Many foreigners are desperate for a better life, but red tape and antagonism have left them hopeless.
Abdulrazaq Awofeso loves South Africa, but is bitter with "the system". He left his home in Nigeria to pursue a career in fine art in Johannesburg. To find a job when he got here, he picked up the Yellow Pages and flipped through to the art gallery section, then phoned each one on the list.
"At first they listened. Then they asked where my accent was from, and said they couldn't help. It's wrong to brand a whole community because of a few bad people," he said.
Sitting in an armchair in his rented rooms in Newlands, west of Johannesburg, he said he is the only foreigner living in his street. Life is easy and he gets along with his neighbours.
"I distinguish between xenophobia and xenolooting. Looting is where ordinary South Africans wake up and need to release their anger, so they look for someone to hold responsible for their problems and come and smash foreigner's shops. It's always about stealing," he said, offering me a glass of cold mango juice.
"Xenophobia starts at the top, where the structures are not foreigner-friendly," he said. Leaning back in his chair, he then described the problems that the home affairs department gives foreigners.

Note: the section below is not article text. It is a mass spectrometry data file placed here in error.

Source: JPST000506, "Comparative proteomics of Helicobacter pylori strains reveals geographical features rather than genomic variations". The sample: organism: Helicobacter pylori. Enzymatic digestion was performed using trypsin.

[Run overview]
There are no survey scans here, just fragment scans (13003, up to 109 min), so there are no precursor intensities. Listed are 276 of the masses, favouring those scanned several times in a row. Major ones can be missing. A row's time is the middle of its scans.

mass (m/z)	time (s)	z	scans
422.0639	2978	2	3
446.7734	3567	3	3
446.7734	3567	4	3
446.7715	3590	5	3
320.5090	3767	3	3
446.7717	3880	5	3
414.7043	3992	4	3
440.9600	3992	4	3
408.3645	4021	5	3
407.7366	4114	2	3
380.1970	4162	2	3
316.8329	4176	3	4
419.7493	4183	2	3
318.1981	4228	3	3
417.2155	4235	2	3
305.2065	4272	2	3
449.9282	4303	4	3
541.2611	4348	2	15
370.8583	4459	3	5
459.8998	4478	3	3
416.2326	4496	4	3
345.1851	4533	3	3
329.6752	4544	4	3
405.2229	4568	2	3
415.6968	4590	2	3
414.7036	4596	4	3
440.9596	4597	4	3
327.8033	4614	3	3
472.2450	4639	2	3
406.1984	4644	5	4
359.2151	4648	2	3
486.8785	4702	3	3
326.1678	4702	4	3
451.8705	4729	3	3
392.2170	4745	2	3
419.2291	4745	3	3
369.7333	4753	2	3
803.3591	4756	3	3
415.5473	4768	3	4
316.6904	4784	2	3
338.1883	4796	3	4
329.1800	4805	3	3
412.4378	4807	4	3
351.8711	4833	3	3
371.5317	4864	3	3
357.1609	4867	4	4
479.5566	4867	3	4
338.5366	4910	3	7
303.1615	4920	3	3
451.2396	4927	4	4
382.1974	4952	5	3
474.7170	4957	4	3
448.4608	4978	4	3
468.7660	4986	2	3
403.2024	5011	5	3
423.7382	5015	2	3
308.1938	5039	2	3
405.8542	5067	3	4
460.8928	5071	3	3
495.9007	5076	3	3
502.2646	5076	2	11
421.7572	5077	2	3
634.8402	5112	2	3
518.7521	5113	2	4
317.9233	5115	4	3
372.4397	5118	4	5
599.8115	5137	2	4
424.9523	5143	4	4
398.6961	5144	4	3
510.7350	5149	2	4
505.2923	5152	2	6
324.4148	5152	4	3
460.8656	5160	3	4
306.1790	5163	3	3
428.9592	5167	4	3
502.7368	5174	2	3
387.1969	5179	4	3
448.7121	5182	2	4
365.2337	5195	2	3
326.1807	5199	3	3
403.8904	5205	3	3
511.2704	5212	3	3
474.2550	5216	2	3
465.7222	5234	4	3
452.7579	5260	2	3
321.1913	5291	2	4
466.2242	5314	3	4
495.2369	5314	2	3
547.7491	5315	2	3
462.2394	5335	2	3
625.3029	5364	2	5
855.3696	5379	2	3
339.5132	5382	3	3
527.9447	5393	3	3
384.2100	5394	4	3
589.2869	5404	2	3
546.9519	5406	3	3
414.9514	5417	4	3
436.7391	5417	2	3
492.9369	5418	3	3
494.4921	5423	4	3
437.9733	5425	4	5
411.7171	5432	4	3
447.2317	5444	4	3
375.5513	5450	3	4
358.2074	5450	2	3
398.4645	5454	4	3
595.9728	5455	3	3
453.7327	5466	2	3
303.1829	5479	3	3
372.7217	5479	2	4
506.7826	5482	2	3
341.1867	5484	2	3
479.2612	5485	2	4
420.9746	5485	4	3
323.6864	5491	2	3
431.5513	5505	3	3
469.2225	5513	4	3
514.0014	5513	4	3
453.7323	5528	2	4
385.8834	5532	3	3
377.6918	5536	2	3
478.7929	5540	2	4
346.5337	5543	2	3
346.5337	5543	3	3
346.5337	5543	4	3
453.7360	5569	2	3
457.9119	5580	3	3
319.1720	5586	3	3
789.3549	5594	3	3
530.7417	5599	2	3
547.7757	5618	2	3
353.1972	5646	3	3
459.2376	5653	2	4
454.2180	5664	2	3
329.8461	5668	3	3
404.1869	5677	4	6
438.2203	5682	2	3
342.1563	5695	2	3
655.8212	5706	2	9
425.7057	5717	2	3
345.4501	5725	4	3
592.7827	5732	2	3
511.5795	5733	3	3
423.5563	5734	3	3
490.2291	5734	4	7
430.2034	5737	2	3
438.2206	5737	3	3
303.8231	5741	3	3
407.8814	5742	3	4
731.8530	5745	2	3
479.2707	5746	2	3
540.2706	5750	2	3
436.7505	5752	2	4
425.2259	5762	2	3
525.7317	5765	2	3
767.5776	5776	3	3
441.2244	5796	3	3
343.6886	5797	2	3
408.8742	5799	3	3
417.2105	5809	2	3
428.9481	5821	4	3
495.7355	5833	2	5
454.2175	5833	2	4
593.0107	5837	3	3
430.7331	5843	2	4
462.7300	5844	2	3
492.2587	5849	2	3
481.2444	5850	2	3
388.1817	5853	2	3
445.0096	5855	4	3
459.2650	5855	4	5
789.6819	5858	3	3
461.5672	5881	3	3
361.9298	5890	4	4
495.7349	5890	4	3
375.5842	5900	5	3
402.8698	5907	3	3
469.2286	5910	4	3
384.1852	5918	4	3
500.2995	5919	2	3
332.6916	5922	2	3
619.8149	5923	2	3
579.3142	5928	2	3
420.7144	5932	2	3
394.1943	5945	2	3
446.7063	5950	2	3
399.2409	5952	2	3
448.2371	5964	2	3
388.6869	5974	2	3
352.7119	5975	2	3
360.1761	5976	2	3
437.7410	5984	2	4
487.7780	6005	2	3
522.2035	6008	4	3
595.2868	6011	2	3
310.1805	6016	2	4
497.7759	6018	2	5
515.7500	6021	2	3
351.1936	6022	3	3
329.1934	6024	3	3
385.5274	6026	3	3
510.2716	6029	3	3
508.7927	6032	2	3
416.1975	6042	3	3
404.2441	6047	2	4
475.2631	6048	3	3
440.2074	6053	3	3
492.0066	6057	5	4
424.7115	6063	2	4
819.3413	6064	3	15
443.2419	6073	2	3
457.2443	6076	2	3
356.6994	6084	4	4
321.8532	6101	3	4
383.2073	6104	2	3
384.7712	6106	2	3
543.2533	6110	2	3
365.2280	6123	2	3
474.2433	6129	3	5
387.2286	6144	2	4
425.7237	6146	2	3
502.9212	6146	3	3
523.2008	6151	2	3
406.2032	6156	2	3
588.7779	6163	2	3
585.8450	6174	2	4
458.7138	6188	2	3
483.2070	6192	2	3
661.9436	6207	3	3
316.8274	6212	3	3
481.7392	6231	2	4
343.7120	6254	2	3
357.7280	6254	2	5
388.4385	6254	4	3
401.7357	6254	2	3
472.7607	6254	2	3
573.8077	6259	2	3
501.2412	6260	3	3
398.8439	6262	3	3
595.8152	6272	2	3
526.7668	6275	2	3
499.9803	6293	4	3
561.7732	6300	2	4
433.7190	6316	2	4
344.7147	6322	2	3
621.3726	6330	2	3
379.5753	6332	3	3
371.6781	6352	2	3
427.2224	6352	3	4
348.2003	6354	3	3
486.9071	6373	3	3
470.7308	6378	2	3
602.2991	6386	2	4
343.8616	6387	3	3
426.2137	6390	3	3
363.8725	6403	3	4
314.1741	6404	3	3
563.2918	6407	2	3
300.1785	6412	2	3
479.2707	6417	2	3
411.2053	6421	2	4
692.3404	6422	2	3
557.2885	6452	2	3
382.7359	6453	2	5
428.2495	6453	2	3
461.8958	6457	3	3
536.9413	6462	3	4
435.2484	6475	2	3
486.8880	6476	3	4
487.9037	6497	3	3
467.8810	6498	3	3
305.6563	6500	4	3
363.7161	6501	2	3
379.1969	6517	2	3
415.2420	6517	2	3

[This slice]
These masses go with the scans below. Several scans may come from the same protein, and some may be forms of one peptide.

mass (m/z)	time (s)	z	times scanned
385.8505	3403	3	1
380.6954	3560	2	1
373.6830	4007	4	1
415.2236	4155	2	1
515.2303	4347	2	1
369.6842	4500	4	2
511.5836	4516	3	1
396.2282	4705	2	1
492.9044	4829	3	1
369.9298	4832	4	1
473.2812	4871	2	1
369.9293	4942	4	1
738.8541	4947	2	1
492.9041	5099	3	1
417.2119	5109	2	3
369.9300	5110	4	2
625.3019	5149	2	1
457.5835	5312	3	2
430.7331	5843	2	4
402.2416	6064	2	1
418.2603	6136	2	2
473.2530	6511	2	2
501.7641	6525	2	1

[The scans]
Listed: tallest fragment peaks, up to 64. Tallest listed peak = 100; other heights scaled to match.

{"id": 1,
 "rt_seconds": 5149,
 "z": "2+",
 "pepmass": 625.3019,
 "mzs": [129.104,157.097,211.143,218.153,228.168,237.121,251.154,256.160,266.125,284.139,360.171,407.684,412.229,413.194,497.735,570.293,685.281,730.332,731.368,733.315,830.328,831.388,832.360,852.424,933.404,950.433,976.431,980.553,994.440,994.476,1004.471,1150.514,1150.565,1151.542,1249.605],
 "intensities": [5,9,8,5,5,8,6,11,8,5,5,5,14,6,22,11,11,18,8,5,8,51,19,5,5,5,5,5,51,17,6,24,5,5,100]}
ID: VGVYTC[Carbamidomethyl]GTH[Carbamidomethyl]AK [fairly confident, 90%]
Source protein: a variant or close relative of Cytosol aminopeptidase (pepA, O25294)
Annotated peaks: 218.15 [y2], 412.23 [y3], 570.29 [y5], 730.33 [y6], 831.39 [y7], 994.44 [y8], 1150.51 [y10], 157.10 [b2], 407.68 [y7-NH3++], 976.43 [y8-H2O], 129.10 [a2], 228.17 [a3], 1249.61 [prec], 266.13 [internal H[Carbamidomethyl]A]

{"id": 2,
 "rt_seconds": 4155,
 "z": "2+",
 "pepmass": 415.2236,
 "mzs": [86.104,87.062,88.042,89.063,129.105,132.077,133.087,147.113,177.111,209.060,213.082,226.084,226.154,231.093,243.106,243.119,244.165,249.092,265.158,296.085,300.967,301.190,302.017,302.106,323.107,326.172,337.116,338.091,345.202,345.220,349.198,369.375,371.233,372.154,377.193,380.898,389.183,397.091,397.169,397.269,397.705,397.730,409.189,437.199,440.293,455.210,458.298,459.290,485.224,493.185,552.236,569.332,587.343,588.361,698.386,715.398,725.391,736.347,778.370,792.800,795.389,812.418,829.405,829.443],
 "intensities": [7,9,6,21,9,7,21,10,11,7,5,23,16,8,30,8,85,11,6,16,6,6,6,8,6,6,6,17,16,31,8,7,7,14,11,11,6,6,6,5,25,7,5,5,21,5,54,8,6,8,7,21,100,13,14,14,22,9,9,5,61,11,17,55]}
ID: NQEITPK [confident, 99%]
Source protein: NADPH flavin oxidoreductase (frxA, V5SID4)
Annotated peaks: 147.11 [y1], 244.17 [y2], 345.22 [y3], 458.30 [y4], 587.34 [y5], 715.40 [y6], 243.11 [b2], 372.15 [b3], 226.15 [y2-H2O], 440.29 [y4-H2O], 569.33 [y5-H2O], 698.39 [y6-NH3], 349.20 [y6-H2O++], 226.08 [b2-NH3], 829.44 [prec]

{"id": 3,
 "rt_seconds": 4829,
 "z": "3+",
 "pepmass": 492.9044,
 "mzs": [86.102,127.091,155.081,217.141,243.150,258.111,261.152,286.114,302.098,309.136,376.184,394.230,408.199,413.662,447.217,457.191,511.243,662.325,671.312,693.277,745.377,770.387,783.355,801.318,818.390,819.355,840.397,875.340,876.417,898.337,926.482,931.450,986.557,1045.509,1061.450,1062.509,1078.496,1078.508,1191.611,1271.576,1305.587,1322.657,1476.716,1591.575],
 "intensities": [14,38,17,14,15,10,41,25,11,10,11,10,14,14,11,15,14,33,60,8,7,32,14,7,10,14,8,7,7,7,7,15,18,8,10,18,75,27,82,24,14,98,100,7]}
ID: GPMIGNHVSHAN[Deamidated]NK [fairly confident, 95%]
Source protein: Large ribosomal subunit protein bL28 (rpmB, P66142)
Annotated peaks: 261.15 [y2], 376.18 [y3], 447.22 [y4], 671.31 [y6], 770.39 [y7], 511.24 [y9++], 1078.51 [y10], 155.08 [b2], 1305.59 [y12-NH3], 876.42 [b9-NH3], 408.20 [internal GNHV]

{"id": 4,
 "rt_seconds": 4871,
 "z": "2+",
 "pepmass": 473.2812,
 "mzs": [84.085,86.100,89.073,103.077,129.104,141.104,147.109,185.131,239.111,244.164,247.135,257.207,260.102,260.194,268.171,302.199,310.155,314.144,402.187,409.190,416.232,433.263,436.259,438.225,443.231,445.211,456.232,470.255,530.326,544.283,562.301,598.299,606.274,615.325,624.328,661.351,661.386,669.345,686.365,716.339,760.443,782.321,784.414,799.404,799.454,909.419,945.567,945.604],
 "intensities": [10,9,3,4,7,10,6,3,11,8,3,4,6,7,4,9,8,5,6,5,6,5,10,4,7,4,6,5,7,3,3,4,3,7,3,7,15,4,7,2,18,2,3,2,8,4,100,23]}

When his work permit was about to expire, he applied for a new one. But months later he was told that the documents had been lost and that he had to submit duplicates. This happened in 2011 and he is still waiting. His permit is heavily folded and creased, and is full of stamps from every visit to home affairs.
In the meantime, the bank has frozen his account.
"I went to the ATM to get money to pay maintenance to look after my child, but it didn't work. I then went inside and only then they told me that my account was frozen because I didn't have a permit," Awofeso said.
With his money out of reach, the mother of his daughter took him to maintenance court. At the same time, he tried to apply to be a guardian of the child, but the court would not recognise his application because he did not have a permit.
"I hoped the court would see my problem, and maybe even approach home affairs. But they didn't. So now I cannot even see my child."
The child's mother's family has also cut Awofeso off, and they do not take any of his calls.
"They won't even let her take my surname, when I am her father. They say that they cannot because my surname is makwerekwere [a derogatory term for foreigner], and the child would be discriminated against," he said.
His embassy does nothing, he said, except when a person dies. "Even the South Africans – look at Macia [Mido, the taxi driver who was dragged behind a police van and later died in custody] – only care about you when you are dead. He got a death certificate quickly, and he probably never got any other documents that quickly," he said.
For now, Awofeso waits. He had to cancel visits to his own exhibitions in England and Israel because of the permit. "I am bitter because I cannot help my daughter because of the system. They preach ubuntu, but you do not see it," he said.
Fearing the police